Where have all the dealers gone?
Who killed the retail auto showroom?
Buying a new car is often the second most important financial decision we make, after buying or building a home. It’s a rite of passage for many middle class adults; it shows you have arrived, you’ve achieved a life-stage milestone.
It’s not a decision taken lightly, or driven by impulse. You’ve had a feeling for some time, that you might be getting close, so you’ve been checking out your options. Which models make for a sweet ride, and fit with your self-image?
If you’re at all interested in cars – and many of us aren’t these days, preferring mobility as a service – then you’ve already been eyeing them out in traffic, or stopped for a second look in parking lots. Perhaps you’ve YouTubed some of your favourite or fantasy rides.
Then you do some earnest research among your friends: “What do you think of…” is the usual format, and you consult online friends, and professional reviews. Major brands also let you take the car for a virtual ride, using VR glasses.
But whether you’re scoping out the Tesla, Beemer, Audi or just a Ford, gas hybrid or electric, once you’ve made up your mind, chances are you’ll get the finance and then order online – personalized, of course.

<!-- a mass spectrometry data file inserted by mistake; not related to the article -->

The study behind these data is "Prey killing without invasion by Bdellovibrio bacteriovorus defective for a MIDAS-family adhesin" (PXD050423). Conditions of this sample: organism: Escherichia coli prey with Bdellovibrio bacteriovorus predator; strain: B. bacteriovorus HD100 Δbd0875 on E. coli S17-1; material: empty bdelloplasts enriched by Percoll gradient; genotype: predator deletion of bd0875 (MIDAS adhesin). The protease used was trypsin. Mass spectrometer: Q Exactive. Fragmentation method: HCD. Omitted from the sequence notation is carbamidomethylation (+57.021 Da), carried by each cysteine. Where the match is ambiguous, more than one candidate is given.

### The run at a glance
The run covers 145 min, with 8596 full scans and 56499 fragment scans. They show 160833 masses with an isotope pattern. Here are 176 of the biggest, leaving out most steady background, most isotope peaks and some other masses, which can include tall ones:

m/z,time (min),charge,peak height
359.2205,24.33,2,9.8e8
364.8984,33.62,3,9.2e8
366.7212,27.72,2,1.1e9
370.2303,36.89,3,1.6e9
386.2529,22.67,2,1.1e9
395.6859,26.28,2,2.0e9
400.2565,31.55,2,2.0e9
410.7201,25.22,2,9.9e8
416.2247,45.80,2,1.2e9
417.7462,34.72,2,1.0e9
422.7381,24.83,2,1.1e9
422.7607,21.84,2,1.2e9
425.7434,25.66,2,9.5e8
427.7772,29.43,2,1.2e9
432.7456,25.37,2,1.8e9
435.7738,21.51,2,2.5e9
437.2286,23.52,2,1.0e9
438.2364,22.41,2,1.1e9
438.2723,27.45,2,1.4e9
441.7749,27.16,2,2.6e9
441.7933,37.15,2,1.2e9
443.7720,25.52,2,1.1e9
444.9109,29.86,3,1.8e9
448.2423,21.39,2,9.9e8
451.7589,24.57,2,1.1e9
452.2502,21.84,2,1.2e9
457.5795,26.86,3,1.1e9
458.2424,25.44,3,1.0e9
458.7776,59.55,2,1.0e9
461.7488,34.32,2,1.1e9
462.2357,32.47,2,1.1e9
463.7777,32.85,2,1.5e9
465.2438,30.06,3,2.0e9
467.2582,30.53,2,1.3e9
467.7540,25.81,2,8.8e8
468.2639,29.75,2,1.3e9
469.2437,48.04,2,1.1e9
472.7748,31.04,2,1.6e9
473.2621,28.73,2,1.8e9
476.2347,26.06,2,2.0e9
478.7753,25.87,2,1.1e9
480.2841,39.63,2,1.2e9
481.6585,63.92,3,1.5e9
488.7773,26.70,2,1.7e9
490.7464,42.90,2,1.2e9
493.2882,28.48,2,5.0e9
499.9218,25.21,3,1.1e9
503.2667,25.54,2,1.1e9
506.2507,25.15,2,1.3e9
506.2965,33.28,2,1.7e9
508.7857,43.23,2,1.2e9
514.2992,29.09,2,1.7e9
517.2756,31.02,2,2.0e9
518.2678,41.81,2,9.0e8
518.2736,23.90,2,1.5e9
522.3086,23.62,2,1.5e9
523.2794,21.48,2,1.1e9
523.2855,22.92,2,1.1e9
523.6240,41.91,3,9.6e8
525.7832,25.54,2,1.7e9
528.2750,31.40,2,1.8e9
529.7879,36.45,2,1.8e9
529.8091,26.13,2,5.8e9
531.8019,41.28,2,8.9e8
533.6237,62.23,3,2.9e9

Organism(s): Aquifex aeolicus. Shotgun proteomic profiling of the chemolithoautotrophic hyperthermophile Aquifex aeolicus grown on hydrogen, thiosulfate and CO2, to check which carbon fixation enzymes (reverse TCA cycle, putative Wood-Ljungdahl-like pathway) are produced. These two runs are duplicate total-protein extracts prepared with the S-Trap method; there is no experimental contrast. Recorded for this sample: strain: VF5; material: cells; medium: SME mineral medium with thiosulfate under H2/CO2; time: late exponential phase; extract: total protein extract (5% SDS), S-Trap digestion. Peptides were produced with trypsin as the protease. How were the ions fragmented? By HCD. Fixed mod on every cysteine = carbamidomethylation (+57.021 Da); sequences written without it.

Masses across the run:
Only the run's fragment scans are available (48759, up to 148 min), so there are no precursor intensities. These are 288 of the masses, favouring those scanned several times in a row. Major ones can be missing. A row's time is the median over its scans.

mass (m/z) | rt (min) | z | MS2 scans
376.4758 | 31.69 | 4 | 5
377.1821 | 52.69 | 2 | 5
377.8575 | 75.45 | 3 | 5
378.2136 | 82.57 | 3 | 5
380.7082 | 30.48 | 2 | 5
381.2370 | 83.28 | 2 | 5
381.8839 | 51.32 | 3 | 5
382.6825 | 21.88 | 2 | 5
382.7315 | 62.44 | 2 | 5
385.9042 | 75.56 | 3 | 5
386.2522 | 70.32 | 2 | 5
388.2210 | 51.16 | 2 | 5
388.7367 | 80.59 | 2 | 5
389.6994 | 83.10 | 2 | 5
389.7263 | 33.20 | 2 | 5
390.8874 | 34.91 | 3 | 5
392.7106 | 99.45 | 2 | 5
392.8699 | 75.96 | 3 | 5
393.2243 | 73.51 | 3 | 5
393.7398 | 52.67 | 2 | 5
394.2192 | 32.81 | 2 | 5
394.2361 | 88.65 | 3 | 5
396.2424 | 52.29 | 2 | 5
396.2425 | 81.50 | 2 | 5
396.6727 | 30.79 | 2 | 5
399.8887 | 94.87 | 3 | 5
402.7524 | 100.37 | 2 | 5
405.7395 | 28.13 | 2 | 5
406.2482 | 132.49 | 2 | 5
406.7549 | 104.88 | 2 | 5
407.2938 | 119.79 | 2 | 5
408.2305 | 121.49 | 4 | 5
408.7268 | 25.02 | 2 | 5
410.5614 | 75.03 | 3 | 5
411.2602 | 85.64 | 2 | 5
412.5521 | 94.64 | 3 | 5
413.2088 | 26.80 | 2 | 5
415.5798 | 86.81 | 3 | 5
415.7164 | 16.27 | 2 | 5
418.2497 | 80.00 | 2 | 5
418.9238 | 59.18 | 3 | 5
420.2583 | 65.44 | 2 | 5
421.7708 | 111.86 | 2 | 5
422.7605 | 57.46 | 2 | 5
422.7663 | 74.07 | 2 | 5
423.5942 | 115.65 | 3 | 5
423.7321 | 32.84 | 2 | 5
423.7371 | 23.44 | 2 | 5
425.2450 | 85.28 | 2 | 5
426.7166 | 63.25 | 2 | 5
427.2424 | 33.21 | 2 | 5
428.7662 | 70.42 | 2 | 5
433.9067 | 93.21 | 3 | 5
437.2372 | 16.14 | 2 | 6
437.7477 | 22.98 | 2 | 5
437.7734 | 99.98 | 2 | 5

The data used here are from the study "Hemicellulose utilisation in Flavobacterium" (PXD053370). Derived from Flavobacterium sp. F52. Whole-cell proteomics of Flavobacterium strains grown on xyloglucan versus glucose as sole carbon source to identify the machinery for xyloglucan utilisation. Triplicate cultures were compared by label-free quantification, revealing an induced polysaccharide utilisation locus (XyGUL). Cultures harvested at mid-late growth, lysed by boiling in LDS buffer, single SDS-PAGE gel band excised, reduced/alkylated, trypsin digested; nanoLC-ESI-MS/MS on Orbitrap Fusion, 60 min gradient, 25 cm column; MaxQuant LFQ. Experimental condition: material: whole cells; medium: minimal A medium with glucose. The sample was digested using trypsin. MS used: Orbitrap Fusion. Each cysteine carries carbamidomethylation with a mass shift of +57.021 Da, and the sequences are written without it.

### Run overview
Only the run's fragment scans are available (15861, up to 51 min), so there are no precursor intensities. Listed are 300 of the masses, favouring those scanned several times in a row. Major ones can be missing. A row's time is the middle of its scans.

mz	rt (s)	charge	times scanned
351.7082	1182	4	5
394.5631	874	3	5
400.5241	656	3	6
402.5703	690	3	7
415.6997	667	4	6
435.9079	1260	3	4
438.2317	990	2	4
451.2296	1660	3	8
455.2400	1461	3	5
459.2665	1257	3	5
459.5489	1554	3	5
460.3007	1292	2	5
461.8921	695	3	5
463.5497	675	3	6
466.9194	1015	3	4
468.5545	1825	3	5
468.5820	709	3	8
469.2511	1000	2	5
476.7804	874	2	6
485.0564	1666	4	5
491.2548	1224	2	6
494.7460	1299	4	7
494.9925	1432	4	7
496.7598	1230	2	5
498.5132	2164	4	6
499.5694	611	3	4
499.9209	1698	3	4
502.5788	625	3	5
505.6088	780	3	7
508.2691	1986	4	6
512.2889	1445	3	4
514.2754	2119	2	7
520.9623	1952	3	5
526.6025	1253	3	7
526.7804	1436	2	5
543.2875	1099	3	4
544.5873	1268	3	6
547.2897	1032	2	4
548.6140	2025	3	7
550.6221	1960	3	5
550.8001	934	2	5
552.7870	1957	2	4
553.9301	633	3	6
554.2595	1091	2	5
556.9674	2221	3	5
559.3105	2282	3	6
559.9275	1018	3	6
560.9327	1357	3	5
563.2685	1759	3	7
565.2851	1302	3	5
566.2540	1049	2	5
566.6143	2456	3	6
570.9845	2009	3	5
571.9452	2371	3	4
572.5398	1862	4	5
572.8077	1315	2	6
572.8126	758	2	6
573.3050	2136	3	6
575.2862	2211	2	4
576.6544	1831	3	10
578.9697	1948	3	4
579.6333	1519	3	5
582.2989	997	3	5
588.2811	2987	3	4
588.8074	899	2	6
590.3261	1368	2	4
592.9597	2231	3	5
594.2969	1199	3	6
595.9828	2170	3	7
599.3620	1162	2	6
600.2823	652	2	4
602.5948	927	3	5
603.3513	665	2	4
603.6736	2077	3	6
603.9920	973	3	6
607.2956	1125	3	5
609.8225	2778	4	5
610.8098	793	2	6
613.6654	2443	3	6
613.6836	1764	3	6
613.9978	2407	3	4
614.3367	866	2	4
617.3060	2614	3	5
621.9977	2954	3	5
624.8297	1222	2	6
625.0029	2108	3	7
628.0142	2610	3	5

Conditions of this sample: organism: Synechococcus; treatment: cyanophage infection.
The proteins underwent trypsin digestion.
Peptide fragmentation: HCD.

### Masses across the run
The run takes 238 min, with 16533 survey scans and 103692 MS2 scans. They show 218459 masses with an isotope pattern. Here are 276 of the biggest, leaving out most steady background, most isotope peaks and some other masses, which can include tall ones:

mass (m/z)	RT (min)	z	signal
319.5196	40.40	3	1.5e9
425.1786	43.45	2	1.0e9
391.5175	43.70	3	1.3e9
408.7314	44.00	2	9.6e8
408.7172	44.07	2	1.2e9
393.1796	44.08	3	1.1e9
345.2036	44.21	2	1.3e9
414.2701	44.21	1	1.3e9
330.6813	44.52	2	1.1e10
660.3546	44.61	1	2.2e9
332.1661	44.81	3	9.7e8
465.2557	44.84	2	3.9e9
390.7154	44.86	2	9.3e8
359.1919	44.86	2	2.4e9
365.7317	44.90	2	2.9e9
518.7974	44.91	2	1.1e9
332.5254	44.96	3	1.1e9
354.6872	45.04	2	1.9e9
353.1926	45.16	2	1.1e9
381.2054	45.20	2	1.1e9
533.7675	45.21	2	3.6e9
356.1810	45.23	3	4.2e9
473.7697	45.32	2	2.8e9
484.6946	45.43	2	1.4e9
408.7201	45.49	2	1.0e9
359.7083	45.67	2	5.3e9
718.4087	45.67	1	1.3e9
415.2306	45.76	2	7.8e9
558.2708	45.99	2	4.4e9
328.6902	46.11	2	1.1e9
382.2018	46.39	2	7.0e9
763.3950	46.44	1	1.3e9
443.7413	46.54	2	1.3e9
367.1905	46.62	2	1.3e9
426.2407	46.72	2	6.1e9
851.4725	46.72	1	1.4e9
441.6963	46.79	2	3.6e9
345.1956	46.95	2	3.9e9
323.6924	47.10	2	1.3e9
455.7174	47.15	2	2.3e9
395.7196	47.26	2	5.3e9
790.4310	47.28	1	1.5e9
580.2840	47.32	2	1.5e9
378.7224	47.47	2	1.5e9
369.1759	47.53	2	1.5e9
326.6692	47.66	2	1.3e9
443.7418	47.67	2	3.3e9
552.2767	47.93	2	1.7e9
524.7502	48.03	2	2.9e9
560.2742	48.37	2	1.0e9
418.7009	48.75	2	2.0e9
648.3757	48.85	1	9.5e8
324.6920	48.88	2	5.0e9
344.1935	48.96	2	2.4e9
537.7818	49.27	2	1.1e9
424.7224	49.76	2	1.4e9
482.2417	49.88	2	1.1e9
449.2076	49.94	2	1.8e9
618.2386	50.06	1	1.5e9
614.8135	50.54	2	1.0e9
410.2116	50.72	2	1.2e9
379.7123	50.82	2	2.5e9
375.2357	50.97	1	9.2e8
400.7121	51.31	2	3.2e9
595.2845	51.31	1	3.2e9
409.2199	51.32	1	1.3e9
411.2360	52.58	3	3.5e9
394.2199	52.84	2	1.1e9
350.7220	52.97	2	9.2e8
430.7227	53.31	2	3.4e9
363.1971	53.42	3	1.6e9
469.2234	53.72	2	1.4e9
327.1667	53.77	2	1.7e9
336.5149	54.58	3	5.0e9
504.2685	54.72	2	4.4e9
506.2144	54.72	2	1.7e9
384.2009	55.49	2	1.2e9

What about talking to a sales person at a dealership? That’s so last century! After all, the choices, deals, support, warranty and upgrades all come from the manufacturer. Why involve a middleman? Like the dodo, car dealers are dead.
In just four short years the well established networks of glitzy showrooms displaying latest models have all but disappeared. The slide started in 2018, when the GM brand reconfiguration saw hundreds of dealers closed across the globe.
There are still popup shops in airport lounges, and holographic displays in malls, but the big auto makers are all following the Tesla model, selling direct to the customer, and keeping them connected to their tech support and user community.
As a new-car buyer, about the only thing a dealer can do for you is deliver the car; but if you’ve sprung for the self-driving model, the car can deliver itself!
Warning: Hazardous thinking at work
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